This is adapted from a sermon I presented at Nauraushaun Presbyterian Church on October 18, 2015.
Two of the lectionary readings today relate to the topic of suffering. Isaiah 53 is a poetic rumination on suffering and deliverance in the Jewish exile. And in Mark 10:35-45, when Jesus’ followers want to be his henchmen in the new world order, he rebukes them and declares that suffering is his true vocation and that of anyone who follows him.
There are at least two unhelpful, would-be-Christian ways of explaining suffering. One is to imagine that suffering was something that happened once to Jesus so it need not ever happen to his “true believers.” This is built on the ancient notion that suffering is a punishment from God to be avoided by the righteous. Another approach, more honest about reality but still ultimately harmful, acknowledges that suffering is unavoidable, but sees it as a sort of “down payment” on reward in the afterlife, as a commodity or currency which garners favor with God. These are both based on the fundamental notion of God as the author of suffering.
Both of our readings today challenge aspects of these unhelpful ideas. Isaiah’s “suffering servant” (perhaps a once or future king or a representation of Israel itself; embodied and fulfilled by Jesus according to Christian tradition) does not suffer instead of Israel, he suffers with them, and by sharing their suffering delivers them. And Jesus does not tell his followers to sit back and watch him put an end to suffering, he warns them that they will inevitably suffer, as he must, if they persist in following him.
In the ethos of his message and in his death, Jesus refutes and corrects slanderous notions about God and suffering. Time and time again, Jesus rejects the idea that sickness and calamity represent God’s punishment of sinners. A man is not born blind because he or his parents sinned, but so that he and his neighbors can see God when he is healed (John 9). Insurgents killed by Rome are not being judged by God, they are victims of their own choice to follow the path of violence (Luke 13). And on the cross, Jesus nonviolently enters into the very belly of the imperial beast, the heart of human suffering, and dies with us and for us.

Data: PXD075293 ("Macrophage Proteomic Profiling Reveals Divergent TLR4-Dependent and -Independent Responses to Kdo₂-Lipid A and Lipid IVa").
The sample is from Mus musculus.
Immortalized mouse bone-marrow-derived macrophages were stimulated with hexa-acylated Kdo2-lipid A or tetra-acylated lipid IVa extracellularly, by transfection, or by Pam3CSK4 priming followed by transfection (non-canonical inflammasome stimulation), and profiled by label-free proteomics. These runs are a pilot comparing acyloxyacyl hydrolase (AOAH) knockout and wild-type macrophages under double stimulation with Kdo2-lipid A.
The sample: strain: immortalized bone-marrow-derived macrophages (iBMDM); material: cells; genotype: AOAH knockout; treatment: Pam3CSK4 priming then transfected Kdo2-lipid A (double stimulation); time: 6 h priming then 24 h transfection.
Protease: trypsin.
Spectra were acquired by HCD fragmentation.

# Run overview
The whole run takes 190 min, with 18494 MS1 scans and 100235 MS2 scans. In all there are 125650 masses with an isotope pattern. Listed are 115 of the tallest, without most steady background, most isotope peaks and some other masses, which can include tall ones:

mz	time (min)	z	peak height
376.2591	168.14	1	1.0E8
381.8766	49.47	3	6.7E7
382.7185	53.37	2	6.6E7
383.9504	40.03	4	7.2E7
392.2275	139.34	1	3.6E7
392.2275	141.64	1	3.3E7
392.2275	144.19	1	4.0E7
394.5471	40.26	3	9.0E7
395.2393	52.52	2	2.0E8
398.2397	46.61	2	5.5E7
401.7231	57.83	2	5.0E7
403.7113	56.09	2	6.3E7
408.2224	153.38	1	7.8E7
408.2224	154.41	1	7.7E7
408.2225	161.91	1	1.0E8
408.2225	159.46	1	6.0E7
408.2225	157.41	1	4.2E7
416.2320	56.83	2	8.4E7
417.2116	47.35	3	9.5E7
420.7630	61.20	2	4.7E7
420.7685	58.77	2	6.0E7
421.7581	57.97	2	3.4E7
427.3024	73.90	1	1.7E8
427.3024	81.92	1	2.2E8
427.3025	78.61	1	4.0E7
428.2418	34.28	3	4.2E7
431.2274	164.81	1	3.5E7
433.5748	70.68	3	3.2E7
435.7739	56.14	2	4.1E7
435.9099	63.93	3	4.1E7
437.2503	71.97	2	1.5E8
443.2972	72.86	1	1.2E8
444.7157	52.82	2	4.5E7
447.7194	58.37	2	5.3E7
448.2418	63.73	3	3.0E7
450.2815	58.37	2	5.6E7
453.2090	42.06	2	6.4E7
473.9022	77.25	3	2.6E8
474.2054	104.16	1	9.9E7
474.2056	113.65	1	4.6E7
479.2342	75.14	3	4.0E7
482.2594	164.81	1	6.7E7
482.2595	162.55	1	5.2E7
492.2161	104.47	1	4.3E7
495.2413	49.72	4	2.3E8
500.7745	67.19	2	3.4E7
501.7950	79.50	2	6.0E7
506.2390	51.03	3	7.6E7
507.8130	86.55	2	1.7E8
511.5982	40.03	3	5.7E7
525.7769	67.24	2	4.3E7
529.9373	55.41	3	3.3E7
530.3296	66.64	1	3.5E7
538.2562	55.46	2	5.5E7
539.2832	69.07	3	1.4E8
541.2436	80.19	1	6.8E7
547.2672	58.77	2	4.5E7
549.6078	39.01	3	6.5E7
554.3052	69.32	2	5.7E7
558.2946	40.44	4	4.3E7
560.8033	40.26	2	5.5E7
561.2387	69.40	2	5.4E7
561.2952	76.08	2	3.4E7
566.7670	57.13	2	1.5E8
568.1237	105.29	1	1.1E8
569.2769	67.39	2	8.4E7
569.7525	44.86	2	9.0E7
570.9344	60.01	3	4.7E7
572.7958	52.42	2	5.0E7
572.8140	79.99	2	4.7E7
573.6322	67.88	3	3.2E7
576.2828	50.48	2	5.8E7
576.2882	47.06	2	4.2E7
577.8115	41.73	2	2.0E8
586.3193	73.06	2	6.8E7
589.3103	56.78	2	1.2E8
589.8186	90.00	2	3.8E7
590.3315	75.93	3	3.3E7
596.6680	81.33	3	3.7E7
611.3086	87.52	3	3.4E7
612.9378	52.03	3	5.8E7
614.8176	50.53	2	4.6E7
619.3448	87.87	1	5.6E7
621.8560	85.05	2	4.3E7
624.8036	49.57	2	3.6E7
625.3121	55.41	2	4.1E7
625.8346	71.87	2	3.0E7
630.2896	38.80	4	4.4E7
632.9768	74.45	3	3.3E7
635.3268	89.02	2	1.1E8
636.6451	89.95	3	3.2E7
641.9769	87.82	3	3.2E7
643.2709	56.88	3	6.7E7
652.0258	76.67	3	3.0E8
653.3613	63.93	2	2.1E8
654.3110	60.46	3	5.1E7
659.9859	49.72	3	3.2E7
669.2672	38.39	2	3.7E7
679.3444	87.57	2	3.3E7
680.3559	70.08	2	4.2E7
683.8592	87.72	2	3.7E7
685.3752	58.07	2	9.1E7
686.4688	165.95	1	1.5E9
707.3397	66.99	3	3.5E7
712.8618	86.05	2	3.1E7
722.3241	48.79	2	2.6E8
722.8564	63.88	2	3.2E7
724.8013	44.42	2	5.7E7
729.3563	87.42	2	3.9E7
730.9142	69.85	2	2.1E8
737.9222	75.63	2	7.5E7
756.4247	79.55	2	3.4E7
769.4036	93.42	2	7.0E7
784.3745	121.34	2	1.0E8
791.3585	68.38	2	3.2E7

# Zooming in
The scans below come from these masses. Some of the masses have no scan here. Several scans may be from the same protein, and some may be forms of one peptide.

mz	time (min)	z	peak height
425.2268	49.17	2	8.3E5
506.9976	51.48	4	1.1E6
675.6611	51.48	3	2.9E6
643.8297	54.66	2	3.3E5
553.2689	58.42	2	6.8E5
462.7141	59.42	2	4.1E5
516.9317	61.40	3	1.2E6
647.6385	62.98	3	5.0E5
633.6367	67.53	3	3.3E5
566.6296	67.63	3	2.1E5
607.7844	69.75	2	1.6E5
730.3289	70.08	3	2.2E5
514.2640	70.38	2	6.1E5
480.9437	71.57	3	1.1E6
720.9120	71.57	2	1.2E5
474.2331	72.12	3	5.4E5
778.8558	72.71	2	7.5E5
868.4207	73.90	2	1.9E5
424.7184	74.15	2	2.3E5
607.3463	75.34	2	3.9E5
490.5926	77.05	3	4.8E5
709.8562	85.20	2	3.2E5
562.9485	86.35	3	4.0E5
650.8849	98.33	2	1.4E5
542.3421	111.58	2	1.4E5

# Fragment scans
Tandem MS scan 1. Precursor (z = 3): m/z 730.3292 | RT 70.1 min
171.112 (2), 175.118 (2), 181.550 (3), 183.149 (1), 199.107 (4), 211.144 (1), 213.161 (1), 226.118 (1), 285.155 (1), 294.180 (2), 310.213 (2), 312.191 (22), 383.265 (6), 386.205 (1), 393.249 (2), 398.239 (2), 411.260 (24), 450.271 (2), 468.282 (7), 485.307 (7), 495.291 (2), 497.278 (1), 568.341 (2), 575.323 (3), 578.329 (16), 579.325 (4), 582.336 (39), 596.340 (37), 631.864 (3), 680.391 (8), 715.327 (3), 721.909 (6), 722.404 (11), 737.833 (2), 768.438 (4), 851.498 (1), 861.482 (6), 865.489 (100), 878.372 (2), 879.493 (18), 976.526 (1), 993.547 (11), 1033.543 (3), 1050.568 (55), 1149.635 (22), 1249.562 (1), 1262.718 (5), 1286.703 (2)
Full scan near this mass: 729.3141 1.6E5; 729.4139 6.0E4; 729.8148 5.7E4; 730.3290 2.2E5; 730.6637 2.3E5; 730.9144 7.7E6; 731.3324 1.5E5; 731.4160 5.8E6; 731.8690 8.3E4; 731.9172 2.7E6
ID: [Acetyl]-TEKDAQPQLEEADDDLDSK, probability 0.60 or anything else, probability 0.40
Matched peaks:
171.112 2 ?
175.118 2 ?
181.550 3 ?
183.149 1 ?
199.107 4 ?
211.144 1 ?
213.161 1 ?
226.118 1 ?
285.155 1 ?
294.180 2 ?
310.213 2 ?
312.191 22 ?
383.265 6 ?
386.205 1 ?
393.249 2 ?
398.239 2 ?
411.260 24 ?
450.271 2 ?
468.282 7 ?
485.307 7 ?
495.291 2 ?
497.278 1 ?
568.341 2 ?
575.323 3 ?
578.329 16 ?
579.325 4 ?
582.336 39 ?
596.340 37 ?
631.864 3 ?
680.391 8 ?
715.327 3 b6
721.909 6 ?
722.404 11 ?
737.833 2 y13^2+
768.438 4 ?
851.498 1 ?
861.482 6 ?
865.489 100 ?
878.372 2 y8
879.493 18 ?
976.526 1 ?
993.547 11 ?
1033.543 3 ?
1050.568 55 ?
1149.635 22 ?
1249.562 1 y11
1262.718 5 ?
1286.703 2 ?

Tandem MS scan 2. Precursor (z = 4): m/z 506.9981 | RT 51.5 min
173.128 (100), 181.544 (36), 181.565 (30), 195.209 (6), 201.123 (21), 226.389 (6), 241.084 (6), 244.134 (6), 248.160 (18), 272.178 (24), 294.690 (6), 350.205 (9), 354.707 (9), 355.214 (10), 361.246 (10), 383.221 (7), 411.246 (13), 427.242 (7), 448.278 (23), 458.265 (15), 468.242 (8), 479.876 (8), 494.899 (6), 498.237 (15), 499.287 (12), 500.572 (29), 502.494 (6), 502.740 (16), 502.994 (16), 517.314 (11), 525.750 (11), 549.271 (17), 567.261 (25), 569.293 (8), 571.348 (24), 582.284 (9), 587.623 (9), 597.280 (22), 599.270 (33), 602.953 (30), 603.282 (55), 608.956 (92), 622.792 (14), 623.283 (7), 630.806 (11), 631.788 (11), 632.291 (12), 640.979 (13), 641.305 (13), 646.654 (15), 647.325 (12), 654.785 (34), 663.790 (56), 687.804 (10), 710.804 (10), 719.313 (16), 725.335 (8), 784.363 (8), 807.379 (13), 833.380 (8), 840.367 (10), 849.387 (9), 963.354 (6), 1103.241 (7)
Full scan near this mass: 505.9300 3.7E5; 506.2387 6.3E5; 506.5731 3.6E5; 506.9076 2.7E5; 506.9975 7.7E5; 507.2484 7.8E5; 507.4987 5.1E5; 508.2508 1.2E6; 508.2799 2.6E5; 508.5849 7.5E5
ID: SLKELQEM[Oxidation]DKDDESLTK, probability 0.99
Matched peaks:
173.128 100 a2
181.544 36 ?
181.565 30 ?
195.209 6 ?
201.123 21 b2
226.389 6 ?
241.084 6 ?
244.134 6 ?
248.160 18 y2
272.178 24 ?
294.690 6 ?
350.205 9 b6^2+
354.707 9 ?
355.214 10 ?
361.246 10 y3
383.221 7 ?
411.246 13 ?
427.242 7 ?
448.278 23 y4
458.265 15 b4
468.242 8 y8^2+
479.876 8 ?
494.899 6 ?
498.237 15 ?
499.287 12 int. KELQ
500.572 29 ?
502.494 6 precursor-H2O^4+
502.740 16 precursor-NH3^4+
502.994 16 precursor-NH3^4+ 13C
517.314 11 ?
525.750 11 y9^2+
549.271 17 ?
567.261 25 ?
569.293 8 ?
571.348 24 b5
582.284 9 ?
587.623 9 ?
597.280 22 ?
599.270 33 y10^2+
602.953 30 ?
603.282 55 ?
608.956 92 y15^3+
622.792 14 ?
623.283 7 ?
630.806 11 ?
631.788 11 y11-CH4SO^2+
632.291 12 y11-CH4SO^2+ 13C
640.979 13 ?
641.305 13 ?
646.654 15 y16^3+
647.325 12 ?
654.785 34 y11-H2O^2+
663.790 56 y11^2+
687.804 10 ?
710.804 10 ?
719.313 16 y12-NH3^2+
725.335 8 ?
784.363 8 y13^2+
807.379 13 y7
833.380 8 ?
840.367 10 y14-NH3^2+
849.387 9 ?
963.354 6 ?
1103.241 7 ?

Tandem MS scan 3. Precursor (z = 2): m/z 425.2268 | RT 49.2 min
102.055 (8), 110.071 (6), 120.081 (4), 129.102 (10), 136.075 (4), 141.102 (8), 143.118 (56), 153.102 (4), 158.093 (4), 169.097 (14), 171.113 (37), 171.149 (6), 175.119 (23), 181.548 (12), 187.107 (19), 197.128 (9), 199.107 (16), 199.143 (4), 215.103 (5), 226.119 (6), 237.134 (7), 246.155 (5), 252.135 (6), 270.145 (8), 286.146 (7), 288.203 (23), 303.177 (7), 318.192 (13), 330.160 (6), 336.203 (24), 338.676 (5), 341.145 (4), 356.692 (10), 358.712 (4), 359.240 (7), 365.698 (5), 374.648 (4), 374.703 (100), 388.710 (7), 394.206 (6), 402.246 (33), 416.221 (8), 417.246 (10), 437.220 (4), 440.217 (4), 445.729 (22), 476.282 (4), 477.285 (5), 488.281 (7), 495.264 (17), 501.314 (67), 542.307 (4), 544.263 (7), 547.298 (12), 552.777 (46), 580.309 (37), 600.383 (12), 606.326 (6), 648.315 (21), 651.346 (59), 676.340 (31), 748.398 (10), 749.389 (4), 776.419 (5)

In the religious tradition into which Jesus spoke (and in many corners of the religion which worships him), God’s position and role in relation to suffering is as persecutor or punisher. In the divine vision of Jesus, however, God is found inside human suffering, in the midst of those who hurt and want. The Bible may not give a satisfactory answer regarding the source or purpose of suffering, but in Jesus God is found in willing solidarity with those who suffer, as friend and deliverer, not as avenger or nemesis.
Jesus says that those who follow him will suffer, but this is not (as too many have imagined) because suffering is somehow good or noble or effective in and of itself. We are not called to suffer for suffering’s sake. But when we follow the Way of peacemaking and empathy and advocacy and charity, we are on a collision course with suffering – our neighbor’s and our own. Only when suffering is separated from this ethos and context does it become some kind of ritual or currency.
It is only when we choose to be like Jesus and to suffer with those who suffer that there is hope for salvation for them and for us. But if I’m honest, this is the war that rages inside myself. Between the path of comfort and security and the avoidance of suffering or the path of co-suffering love and solidarity, I’m ashamed at how often I choose the former.
Suffering is not a punishment from God or a currency by which He can be sated or manipulated. It is a tragic but ubiquitous reality, an experience which, when shared, allows us to transcend the status quo and encounter the divine in transforming and powerful ways we could otherwise not. In our best moments, our church embodies this perilous vocation. This is why we feed and clothe and shelter our neighbors, why we advocate for those without a voice, and why we choose to suffer with those who want and hurt. Because that is what our Lord did for us. That is what God is like.
Father, we do not understand why there is suffering, and sometimes the burden is so great that we lose hope. Forgive us for looking for religious solutions to suffering, for trying to explain suffering away or to place blame instead of following the example of Jesus, who suffered with the suffering and died for the dying. Forgive us for seeking to avoid suffering instead of helping our hurting neighbors by sharing the load. May we understand our vocation to hurt with others for their salvation and our own, until your kingdom comes. In Jesus’ name. Amen.